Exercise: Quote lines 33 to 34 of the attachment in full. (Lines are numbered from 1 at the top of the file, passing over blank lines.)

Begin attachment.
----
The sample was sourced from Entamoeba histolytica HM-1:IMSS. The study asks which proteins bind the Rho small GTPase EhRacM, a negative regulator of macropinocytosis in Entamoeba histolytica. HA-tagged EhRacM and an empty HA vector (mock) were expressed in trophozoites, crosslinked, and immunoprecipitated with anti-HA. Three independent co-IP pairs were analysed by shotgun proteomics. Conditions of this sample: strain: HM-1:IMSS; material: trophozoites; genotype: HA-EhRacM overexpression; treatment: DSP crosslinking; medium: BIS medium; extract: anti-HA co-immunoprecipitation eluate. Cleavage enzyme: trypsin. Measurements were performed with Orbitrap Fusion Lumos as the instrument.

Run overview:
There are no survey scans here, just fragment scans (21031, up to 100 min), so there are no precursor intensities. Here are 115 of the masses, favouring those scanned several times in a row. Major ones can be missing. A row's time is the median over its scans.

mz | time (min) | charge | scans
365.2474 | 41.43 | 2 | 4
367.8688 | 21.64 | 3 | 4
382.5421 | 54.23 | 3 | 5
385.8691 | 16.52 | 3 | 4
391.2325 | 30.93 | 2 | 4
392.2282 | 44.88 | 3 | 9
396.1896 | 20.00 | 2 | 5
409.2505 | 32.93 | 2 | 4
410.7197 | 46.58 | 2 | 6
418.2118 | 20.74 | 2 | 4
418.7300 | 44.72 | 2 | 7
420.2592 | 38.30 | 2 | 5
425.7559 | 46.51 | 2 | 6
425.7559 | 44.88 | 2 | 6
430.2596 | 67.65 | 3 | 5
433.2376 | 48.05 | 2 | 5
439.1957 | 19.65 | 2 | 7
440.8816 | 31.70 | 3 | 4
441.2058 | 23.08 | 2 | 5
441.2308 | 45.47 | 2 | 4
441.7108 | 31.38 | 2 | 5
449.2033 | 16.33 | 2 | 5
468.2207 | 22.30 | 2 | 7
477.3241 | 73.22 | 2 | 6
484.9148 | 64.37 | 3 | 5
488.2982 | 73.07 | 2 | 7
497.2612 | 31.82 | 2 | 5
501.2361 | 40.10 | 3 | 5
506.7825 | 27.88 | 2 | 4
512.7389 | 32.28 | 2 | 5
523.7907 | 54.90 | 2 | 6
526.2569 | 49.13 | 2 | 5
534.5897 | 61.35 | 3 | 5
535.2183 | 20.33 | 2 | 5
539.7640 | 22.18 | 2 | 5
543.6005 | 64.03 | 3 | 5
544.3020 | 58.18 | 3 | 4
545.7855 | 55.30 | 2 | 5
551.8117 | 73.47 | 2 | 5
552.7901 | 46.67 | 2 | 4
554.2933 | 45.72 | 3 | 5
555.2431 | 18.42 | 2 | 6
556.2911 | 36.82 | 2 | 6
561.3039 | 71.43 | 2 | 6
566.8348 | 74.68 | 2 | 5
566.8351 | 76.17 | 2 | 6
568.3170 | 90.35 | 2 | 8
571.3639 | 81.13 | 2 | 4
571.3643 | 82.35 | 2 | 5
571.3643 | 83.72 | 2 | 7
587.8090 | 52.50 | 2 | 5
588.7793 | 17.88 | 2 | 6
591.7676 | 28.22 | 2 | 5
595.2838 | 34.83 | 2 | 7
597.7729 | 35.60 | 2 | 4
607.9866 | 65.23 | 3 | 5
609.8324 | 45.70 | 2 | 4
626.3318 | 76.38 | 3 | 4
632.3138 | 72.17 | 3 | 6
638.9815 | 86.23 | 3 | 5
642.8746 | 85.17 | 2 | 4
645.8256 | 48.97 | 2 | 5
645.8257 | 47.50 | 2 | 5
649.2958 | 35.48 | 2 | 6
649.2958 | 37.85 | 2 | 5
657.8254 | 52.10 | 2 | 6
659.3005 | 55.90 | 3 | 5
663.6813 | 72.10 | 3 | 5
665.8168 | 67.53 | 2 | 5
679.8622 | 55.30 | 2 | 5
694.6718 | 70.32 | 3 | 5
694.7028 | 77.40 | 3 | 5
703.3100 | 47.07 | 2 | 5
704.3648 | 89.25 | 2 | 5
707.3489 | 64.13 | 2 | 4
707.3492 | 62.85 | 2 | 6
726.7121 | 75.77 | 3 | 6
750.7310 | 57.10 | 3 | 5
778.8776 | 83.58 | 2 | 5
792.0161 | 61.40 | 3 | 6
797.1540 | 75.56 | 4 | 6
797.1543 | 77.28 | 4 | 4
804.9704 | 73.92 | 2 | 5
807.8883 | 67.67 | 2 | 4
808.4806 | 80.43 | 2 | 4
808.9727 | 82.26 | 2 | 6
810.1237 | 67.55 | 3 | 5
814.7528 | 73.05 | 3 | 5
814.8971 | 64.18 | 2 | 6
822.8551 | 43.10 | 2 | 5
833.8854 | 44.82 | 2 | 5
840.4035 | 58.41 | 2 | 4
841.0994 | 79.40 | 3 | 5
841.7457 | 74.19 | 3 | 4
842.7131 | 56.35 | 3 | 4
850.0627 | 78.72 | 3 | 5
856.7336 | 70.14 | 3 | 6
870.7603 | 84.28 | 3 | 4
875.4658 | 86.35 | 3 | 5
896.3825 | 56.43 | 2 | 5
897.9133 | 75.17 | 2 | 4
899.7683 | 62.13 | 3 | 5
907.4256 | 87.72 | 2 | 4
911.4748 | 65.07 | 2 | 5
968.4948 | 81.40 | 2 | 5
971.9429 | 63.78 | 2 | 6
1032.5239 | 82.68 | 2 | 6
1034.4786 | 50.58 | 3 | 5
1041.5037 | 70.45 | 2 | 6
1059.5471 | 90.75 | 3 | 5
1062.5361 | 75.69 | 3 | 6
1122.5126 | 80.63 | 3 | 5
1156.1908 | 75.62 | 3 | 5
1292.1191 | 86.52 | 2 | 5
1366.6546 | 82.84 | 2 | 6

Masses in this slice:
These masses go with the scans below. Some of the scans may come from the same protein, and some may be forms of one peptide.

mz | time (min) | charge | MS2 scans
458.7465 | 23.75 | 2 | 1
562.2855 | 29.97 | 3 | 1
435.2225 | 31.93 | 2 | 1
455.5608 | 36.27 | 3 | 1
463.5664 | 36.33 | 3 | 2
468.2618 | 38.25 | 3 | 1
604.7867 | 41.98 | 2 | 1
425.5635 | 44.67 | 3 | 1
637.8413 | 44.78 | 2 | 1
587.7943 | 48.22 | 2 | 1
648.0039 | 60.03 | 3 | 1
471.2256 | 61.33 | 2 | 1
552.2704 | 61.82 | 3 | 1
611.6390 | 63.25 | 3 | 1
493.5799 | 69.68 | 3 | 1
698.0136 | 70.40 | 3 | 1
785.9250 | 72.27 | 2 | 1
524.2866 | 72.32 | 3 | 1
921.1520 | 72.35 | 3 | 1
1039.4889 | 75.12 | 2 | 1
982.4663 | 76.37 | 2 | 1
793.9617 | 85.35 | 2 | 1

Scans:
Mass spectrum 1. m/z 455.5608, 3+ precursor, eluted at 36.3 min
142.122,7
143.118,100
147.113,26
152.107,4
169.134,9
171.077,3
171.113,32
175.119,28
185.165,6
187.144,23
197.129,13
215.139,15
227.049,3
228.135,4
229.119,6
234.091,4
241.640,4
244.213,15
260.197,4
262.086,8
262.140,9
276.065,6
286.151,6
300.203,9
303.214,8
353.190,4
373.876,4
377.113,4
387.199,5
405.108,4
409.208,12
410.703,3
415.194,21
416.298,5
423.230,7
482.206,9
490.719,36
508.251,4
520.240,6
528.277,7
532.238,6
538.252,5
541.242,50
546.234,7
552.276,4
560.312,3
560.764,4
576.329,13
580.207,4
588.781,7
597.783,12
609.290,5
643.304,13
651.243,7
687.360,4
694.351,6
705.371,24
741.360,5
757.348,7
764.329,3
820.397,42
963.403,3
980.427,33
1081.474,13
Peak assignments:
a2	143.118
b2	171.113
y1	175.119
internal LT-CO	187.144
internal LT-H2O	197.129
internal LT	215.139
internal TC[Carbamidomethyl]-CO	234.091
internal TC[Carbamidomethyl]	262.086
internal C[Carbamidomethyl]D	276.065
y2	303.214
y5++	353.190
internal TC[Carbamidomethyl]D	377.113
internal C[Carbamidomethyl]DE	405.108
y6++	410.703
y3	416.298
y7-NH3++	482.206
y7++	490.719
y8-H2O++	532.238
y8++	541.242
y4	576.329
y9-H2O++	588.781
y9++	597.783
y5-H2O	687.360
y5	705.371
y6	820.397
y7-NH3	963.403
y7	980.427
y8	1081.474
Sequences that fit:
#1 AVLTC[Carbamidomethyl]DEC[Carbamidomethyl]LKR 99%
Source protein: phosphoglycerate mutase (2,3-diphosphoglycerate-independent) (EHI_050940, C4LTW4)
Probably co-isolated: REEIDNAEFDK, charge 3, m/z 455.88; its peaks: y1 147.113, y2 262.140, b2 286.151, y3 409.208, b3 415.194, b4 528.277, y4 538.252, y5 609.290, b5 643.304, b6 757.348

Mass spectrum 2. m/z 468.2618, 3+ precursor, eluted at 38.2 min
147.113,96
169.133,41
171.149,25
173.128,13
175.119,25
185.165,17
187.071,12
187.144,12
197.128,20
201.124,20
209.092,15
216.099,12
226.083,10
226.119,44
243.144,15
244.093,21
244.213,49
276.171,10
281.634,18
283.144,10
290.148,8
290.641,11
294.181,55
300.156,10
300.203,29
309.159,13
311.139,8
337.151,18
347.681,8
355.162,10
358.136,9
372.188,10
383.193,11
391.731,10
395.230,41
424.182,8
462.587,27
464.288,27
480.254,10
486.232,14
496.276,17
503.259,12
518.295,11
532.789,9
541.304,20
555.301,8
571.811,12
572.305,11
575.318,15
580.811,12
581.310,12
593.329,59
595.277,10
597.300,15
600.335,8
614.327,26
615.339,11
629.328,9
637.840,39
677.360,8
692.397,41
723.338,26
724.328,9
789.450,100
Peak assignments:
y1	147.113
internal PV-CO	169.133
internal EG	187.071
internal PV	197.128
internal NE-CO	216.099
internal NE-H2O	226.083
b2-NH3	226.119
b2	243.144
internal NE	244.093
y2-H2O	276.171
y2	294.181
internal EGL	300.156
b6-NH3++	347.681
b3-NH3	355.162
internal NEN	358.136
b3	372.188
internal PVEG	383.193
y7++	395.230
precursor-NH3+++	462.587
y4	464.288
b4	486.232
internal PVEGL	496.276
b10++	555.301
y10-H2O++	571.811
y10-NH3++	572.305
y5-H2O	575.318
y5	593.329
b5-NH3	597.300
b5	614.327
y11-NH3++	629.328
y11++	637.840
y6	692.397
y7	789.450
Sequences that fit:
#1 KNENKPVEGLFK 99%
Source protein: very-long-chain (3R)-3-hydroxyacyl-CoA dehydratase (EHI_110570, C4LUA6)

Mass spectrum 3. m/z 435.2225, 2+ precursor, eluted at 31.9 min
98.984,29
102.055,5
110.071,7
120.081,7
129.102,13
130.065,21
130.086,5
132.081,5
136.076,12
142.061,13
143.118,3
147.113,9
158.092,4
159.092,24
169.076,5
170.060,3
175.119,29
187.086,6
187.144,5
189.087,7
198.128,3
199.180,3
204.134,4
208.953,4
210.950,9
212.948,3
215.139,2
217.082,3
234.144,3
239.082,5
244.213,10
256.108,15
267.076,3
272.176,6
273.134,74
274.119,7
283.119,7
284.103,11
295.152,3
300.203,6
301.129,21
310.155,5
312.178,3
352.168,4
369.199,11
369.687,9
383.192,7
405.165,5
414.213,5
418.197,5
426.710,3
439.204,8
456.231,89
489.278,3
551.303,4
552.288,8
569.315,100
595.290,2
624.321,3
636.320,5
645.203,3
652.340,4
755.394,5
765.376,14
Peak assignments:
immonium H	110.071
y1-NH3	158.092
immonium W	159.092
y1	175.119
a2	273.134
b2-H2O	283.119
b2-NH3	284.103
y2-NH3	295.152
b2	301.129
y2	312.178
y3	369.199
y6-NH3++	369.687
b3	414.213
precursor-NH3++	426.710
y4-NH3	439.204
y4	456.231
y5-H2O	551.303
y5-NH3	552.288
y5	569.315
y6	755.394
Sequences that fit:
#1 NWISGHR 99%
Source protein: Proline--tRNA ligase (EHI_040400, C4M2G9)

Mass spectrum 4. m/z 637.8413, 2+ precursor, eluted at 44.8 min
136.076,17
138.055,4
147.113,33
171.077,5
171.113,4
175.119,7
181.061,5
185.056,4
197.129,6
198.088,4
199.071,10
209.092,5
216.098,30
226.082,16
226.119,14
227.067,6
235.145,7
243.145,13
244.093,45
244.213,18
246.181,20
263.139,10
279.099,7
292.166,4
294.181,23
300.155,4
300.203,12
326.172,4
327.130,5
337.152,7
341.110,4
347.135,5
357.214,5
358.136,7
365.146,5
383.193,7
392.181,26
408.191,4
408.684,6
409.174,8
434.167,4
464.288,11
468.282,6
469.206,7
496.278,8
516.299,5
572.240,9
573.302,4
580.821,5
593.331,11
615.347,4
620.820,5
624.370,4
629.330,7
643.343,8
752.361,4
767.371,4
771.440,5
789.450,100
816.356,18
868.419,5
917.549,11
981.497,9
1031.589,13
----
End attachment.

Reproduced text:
506.7825 | 27.88 | 2 | 4
512.7389 | 32.28 | 2 | 5